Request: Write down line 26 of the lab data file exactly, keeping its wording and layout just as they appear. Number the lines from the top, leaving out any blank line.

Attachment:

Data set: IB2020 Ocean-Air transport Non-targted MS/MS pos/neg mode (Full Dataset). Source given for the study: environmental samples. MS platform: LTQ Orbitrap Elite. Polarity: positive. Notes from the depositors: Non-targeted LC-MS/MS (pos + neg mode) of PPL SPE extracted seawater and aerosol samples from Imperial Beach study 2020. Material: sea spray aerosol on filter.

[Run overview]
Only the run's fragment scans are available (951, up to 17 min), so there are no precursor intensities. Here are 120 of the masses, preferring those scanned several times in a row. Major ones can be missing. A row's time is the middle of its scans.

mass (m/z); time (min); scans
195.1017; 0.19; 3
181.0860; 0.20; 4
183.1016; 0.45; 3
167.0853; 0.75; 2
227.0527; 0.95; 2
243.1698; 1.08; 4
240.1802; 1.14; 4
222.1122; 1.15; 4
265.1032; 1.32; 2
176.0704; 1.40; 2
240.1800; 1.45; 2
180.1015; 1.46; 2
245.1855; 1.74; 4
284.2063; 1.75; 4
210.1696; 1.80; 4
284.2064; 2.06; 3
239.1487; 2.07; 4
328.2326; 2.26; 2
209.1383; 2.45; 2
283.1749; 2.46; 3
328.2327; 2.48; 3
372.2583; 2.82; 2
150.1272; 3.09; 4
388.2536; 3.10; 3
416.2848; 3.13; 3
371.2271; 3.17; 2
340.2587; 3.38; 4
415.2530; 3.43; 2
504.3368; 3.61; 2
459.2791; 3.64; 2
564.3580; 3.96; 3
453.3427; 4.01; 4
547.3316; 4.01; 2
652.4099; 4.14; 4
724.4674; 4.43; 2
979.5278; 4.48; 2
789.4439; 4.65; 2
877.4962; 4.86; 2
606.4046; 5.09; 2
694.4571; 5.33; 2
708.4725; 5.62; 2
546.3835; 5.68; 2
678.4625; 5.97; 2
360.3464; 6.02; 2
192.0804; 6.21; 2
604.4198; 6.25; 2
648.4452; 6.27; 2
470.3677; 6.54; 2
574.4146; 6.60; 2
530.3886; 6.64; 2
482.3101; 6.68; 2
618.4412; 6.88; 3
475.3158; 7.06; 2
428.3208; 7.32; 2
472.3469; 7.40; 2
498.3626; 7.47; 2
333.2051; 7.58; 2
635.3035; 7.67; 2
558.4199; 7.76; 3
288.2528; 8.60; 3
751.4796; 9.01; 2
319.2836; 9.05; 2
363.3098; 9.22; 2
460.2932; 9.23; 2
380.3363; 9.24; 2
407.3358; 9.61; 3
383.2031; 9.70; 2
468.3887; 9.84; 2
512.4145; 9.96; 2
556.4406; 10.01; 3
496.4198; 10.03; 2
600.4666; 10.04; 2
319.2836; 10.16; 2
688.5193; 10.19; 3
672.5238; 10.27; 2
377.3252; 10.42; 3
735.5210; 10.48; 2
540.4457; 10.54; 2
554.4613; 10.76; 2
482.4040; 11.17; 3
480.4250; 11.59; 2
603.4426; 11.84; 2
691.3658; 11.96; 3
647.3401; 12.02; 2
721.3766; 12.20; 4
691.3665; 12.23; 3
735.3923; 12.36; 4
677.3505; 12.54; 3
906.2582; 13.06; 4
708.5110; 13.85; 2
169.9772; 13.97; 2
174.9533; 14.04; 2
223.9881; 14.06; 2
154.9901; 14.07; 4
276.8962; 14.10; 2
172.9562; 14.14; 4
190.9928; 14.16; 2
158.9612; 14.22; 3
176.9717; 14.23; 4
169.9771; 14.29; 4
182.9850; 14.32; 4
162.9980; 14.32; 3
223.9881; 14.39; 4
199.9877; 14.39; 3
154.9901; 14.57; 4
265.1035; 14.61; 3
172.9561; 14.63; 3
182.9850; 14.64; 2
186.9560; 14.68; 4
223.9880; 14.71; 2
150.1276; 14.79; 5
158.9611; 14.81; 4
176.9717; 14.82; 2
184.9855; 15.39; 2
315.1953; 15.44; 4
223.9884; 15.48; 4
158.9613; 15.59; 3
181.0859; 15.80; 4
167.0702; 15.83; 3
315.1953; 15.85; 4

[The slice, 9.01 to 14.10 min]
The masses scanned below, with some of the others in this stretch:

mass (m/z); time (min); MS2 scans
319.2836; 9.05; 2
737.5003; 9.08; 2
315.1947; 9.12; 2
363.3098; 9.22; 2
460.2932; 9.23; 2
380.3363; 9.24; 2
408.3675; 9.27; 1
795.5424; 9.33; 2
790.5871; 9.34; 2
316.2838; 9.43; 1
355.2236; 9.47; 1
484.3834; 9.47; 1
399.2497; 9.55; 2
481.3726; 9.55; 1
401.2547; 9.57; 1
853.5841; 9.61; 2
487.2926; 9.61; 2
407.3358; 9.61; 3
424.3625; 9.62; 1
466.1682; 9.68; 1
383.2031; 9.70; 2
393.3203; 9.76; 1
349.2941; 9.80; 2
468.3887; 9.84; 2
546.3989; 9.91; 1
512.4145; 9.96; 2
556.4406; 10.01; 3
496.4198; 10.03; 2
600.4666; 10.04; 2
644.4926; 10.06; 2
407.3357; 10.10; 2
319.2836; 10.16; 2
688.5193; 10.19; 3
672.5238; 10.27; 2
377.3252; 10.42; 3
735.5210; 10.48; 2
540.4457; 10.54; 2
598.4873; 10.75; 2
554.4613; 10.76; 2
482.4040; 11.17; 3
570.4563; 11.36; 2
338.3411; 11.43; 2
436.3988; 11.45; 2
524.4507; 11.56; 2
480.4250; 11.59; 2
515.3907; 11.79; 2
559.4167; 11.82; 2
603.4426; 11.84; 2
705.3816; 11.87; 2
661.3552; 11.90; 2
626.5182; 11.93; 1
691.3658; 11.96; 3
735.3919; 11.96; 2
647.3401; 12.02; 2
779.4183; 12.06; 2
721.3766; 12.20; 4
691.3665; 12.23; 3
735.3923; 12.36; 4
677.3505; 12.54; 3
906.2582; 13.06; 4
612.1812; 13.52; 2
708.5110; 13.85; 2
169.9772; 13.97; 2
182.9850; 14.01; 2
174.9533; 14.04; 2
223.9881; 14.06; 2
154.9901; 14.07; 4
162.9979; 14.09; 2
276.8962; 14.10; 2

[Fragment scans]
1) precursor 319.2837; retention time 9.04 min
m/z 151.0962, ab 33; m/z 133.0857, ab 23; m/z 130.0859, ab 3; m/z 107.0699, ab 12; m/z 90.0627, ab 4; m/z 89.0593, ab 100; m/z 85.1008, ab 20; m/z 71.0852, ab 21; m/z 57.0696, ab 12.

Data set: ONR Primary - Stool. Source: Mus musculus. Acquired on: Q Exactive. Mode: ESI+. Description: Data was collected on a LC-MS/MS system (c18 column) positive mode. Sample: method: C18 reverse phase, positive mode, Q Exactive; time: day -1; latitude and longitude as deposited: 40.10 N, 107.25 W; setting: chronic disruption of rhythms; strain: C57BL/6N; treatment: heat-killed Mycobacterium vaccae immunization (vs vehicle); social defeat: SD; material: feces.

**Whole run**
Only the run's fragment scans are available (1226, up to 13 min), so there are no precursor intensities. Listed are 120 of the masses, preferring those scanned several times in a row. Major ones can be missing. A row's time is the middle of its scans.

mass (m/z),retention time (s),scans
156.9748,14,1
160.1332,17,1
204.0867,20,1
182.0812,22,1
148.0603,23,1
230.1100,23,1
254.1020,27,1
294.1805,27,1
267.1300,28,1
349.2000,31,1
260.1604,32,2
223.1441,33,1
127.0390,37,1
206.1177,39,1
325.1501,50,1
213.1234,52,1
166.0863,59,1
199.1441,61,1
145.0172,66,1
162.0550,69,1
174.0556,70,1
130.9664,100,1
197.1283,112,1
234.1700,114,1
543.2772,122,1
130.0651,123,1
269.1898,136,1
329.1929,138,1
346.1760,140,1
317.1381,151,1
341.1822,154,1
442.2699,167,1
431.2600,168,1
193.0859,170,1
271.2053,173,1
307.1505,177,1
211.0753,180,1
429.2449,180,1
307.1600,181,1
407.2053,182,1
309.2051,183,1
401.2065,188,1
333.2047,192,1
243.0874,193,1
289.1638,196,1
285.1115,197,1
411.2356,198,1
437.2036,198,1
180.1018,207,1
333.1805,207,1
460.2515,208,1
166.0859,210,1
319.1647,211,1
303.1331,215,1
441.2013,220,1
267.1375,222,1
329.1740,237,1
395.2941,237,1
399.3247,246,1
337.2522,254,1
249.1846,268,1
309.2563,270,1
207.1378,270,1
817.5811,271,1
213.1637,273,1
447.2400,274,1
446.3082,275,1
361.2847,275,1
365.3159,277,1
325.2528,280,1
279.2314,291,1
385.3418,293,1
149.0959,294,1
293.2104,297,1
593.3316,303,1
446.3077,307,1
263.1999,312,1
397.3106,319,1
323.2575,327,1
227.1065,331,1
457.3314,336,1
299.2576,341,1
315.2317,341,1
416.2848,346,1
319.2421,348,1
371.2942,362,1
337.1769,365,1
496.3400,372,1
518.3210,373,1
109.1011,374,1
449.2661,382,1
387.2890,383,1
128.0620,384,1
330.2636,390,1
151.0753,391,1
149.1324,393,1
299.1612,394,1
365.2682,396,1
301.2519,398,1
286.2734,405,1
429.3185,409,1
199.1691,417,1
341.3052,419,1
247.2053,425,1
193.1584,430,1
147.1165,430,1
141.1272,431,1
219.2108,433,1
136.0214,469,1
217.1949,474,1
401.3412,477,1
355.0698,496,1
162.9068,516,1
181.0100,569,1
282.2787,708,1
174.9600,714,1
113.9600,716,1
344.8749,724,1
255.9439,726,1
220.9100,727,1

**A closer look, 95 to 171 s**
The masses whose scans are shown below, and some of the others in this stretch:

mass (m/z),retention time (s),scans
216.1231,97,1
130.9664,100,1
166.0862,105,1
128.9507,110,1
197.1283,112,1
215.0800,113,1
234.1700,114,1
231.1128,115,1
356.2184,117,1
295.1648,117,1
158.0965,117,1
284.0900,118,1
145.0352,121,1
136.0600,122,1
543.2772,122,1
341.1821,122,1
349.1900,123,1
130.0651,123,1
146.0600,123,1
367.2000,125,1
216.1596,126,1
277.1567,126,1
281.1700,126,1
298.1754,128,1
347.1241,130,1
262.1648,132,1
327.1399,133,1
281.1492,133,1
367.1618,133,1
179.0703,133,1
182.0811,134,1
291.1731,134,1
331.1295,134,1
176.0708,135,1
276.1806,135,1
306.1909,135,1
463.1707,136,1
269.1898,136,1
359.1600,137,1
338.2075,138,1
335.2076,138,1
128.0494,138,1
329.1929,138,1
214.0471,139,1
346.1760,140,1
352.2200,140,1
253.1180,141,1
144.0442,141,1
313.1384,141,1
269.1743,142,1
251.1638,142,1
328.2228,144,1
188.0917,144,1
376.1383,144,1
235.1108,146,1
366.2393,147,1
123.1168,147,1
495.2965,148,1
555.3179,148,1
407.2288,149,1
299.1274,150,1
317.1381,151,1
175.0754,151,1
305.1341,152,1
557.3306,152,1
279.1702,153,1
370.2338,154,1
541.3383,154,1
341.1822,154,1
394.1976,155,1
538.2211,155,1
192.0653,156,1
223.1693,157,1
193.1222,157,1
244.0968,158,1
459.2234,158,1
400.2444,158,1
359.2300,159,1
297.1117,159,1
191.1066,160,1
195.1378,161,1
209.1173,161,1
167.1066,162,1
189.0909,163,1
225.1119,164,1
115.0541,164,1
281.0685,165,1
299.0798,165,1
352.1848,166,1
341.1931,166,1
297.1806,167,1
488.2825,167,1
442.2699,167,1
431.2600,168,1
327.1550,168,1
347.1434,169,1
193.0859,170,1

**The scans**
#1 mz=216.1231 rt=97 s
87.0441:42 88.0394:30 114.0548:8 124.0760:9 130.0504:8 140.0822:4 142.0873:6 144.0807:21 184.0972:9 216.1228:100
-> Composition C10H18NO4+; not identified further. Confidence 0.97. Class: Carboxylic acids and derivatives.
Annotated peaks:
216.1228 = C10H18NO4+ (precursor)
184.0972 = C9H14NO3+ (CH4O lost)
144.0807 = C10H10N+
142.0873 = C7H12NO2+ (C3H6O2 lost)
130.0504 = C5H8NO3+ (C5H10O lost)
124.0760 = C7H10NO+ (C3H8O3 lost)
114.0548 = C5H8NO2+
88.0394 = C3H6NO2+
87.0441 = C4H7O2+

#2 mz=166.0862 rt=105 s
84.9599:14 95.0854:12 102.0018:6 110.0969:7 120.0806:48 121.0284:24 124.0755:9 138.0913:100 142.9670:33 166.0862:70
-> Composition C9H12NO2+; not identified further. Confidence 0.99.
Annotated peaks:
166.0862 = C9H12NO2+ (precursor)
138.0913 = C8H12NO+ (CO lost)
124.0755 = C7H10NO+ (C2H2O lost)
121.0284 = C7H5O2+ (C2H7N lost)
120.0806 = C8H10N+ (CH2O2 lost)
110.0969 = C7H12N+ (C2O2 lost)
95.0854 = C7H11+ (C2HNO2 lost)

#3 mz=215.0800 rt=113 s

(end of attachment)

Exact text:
372.2583; 2.82; 2